Imagine you want to build an application with a Java or Clojure backend, exposing services via REST. The services are consumed by a JavaScript application using AngularJS.

In article, I summarize the experience I made to develop, test, build and release applications with mixed technologies. I will give you an introduction into JavaScript tooling and share my experience how to integrate the GUI with a Java or Clojure backend.

JavaScript build tool ecosystem

The JavaScript ecosystem is amazing. You will find well designed tools, each one with a defined but limited responsibility, which allows to combine them into powerful tool chains. It is enlightening coming from a Java Maven background. The Java world has a tendency to create things like ‘the coffee making, water distributing, ice machine, soap bubble making bicycle’.

Task runner

A task runner can execute tasks, define dependencies between them, run them in parallel or sequential but very important they don’t know much about the tasks themselves. Gulp Grunt and Brunch fall into this category.

Combined with plugins the task runner can do anything you need to do with a JavaScript web application.

Here is an extract of a task definition using Gulp. It compiles Sass style sheets into normal CSS and send a desktop notification, if it succeeds or fails.

	// load plugins
	var gulp = require('gulp'),
    	minifycss = require('gulp-minify-css'),
    	notify = require('gulp-notify'),
    	source = require('vinyl-source-stream'),
    	streamify = require('gulp-streamify'),
    	uglify = require('gulp-uglify'),
    	sass = require('gulp-ruby-sass');

	// define a task	
	gulp.task('styles-sass', function () {
	    return gulp.src(paths.styles_sass)
	            .pipe(sass({ style: 'expanded' }))
	            .on("error", notify.onError(function (error) {
	                return "CSS problem: " + error.message;
	            .pipe(notify({ message: 'Saas styles task complete' }));

A typical JavaScript build file consists of small tasks. Whenever you need to achieve something, just search for a plugin using something like “Grunt minify CSS” or “Gulp compress JavaScript”.

To describe the three task executors shortly: Grunt has the largest plugin collection, Gulp is more efficient has it uses pipes to pass the output from one step into the next, Brunch is the youngest and makes heavy use of conventions over configurations, which makes it very easy to setup but on the other hand sometimes harder to understand and to adapt. After trying out each of them, I choose Gulp. But this is a matter of personal preferences. Each tool has its shiny sites.

Dependency management

The Maven or Clojars equivalent in the JavaScript world are NPM and Bower. Both help dealing with fetching dependencies. NPM provides dependencies in a format suitable for JavaScript backend application. Combined with a tool like Browserify which packs the dependency into a single file, it can be used for JavaScript in the browser as well. Bower is already intended to be used with Browser applications. Both are viable solutions.

You will probably always use NPM to install all other tools needed for development.

Writing JavaScript modules is not trivial, as you need to target both NPM and Bower. It is worth to invest some time understanding how they work. Especially in larger GUI applications you need a form of modularization to avoid naming conflicts.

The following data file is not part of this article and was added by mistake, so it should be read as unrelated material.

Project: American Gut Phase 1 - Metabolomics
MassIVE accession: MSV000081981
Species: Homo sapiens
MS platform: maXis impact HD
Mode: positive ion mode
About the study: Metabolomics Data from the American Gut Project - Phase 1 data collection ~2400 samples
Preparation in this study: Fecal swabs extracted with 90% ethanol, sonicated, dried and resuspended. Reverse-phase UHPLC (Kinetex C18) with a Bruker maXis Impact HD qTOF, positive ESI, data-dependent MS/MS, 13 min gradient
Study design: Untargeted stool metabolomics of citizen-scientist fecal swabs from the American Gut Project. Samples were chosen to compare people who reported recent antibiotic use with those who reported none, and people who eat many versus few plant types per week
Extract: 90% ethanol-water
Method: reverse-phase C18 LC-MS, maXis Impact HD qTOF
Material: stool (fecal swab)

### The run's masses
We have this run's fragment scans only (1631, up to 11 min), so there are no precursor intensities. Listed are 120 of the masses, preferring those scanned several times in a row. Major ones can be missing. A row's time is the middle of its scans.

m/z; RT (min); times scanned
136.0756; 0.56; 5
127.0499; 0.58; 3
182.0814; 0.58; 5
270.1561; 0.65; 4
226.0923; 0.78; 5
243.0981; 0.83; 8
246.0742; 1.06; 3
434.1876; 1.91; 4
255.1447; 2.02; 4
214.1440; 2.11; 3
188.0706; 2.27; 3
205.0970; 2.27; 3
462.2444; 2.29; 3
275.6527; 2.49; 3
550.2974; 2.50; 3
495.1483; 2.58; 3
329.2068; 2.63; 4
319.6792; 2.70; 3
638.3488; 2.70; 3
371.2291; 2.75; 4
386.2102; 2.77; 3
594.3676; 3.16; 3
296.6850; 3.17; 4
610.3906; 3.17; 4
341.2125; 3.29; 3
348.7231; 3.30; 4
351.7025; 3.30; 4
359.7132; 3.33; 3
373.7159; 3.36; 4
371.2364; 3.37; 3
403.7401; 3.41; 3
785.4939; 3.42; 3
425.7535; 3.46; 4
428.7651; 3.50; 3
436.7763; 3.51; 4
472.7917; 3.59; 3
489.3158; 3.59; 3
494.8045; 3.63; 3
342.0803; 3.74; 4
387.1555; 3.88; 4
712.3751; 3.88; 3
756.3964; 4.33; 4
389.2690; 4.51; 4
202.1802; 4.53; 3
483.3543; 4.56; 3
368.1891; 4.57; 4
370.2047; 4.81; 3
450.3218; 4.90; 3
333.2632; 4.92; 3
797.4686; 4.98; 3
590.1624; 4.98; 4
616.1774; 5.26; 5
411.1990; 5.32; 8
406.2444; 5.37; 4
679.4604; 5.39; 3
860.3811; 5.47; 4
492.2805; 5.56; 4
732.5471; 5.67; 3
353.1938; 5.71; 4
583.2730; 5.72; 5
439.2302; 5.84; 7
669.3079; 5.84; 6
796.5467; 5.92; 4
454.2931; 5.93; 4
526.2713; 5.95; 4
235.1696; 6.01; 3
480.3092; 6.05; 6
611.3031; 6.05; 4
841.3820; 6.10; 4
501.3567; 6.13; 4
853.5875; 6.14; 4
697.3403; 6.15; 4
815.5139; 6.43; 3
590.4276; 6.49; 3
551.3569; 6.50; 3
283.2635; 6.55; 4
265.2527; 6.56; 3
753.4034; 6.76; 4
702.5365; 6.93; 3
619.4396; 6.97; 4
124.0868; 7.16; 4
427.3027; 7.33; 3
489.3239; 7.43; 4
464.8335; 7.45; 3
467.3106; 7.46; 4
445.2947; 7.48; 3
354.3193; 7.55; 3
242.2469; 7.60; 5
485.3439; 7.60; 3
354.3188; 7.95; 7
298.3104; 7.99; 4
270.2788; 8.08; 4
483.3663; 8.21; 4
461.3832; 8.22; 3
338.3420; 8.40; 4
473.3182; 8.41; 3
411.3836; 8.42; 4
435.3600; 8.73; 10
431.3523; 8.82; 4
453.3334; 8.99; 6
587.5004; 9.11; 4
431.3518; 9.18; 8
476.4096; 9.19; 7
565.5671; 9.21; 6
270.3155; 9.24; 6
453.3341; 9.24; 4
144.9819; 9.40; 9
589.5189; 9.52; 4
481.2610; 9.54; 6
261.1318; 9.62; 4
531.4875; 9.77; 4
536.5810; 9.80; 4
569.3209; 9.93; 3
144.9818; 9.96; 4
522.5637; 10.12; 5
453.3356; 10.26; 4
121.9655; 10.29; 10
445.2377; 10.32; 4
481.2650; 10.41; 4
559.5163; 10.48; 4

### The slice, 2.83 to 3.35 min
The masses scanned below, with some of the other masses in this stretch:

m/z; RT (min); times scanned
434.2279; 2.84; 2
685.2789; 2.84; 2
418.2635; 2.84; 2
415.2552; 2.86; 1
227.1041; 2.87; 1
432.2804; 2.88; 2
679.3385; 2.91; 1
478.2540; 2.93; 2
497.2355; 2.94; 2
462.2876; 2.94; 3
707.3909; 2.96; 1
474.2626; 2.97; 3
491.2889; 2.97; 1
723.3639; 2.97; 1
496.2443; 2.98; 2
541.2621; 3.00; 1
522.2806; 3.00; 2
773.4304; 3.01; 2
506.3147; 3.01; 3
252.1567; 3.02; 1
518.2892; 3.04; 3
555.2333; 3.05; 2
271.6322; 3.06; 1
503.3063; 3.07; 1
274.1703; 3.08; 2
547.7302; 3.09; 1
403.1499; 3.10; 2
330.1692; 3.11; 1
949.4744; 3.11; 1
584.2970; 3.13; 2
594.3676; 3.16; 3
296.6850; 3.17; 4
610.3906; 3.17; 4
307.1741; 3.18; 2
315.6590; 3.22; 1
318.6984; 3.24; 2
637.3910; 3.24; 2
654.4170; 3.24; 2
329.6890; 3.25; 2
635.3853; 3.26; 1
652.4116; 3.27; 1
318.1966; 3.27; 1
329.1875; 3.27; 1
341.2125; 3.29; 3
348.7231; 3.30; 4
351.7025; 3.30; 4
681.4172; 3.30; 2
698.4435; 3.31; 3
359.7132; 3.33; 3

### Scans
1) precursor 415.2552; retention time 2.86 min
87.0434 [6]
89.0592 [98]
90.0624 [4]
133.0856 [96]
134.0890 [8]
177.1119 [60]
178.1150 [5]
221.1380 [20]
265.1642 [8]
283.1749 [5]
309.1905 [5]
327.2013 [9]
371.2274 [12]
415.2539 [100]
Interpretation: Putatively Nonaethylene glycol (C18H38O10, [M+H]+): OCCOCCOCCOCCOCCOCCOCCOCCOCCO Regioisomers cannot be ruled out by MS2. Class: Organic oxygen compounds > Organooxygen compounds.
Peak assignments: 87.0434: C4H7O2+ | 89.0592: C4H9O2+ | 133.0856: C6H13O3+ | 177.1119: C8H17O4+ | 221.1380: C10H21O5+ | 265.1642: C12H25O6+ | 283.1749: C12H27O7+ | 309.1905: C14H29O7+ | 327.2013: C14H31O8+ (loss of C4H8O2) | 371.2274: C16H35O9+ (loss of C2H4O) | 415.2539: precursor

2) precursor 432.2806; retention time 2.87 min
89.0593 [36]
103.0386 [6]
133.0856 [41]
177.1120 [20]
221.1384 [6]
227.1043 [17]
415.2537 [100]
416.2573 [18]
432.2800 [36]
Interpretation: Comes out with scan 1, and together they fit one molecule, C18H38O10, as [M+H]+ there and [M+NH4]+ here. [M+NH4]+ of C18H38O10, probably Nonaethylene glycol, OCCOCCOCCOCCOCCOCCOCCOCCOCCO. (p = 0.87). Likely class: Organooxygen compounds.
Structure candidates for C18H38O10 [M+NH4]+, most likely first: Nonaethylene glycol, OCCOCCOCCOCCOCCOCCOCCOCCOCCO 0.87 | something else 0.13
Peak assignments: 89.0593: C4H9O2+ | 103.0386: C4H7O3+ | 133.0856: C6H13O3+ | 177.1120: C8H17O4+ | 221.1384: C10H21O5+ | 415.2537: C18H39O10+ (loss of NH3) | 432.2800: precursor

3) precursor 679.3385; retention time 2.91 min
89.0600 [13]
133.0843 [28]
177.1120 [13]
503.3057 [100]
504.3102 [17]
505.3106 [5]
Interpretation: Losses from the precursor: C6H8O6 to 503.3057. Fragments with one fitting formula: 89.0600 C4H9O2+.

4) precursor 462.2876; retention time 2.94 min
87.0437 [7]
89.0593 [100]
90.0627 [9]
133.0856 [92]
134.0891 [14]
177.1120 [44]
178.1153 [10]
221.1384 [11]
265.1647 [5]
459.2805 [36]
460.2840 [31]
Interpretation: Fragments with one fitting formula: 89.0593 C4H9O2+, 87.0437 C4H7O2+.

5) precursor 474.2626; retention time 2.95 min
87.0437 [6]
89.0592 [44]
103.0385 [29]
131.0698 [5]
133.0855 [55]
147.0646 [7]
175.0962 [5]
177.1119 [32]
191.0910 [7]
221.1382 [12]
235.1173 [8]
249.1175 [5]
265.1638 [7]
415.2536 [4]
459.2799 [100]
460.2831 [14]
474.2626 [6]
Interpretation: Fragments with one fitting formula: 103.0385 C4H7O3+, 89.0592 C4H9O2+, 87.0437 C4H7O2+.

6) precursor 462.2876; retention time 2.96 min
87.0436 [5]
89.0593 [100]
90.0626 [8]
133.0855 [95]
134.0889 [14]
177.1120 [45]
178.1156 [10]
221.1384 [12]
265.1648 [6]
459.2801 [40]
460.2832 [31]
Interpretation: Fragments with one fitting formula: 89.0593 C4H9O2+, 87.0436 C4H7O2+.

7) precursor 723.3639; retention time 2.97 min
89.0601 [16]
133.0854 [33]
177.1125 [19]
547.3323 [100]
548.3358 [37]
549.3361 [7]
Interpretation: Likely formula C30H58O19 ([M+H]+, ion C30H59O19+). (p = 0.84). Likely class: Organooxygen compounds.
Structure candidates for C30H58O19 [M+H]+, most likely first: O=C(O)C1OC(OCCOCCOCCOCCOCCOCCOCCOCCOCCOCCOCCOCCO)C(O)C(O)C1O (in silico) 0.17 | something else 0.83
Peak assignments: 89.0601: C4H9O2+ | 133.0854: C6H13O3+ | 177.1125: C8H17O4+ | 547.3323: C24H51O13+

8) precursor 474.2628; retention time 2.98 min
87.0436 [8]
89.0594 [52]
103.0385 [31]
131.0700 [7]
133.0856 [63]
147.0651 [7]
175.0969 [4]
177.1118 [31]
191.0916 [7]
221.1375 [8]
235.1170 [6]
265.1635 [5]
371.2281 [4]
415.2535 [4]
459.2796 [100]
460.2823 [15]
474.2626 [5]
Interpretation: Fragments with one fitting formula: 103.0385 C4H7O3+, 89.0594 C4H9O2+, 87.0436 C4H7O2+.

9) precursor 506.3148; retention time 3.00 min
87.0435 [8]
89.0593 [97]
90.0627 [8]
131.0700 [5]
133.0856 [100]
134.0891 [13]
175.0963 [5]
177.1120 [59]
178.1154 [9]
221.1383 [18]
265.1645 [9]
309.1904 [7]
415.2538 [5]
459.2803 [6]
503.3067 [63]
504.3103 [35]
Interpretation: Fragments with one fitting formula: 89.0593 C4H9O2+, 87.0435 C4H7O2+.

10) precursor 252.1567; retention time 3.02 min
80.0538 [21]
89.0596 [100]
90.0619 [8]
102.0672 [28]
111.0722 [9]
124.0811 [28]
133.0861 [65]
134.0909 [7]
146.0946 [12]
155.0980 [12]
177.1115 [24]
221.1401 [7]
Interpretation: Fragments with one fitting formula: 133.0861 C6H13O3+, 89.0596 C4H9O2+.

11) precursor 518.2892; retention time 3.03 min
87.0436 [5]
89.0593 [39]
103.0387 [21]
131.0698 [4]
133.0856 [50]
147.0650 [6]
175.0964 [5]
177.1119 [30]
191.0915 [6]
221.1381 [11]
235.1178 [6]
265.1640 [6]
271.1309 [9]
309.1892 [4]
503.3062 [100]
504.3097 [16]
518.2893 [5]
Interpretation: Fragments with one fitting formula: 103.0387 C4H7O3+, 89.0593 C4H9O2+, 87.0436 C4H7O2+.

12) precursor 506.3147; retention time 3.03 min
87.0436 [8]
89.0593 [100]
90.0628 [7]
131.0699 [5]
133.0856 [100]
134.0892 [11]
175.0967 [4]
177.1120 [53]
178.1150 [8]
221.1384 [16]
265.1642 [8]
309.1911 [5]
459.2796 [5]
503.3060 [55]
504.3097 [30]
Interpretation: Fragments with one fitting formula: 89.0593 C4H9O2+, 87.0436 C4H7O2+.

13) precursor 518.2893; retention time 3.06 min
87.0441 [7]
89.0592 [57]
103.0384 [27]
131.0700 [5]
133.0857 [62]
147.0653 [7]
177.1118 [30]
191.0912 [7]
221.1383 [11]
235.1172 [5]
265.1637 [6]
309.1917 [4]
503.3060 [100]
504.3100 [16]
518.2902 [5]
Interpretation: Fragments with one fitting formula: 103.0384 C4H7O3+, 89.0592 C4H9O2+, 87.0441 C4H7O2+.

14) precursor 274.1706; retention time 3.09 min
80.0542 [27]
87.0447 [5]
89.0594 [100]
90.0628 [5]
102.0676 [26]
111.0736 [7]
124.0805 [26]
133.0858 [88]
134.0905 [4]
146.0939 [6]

There is a good chance that you run into Yeoman as well. It helps to quickly start building a JavaScript application. If you want to have an AngularJS application including build script, test runner and an application template, just type:

yeoman init angular

Alternatively, there is large choice of boilerplate tempates.


For development there is a list of typical tasks for a JavaScript application.

All this can be achieved with plugins for Gulp, Grunt or Brunch. The automated test execution, reloading and quality check are very useful. Every time you save a file, you get a feedback fractions of a second later.

To get an impression, how to configure such a build file, I found it helpful to develop it step by step from scratch and then compare it to existing solutions.

Next thing is how to integrate the JavaScript GUI with a deployed Java or Clojure backend.

A very good way to achieve this is using a JavaScript web server with integrated proxy. It is a normal web server serving requests from a defined directory. In addition a URL like /api can be defined to be forwarded to a backend running under its own port.

Why not using backend tools to build the JavaScript application?

Gradle and even Maven has extensions to build JavaScript applications. The answer is simple. If you go swimming what do you pick: flippers or a bucket of heavy stones.

The JavaScript build tools are much more advanced, used by many more people and are very easy to adapt to your own needs.

Packaging for Production

For production CSS, JavaScript and libraries needs to be minimized. If the backend and the GUI is packaged as single application, the JavaScript application is copied into the web directories of the backend project.

In the past, I achieved this by adding a task to the Gulp or Grunt build. The reason, I am controlling this from the JavaScript and not the backend build script, is that the JavaScript task runners are way easier to adapt. Neither of tools like Maven or Gradle (Java world) or leiningen (Clojure world) is as flexible.


Typical tasks to release a project are

I found this part a bit tricky. Releasing can be both controlled from the task runner and the backend build script or even a third script controlling both. I used the backend build script in the past to do the actual release, but triggered the JavaScript task runner before doing this from an outside script.

Other solution, I encountered:


This overview should get you started easier in building mixed builds. Feel free to sent me comments with your own experiences.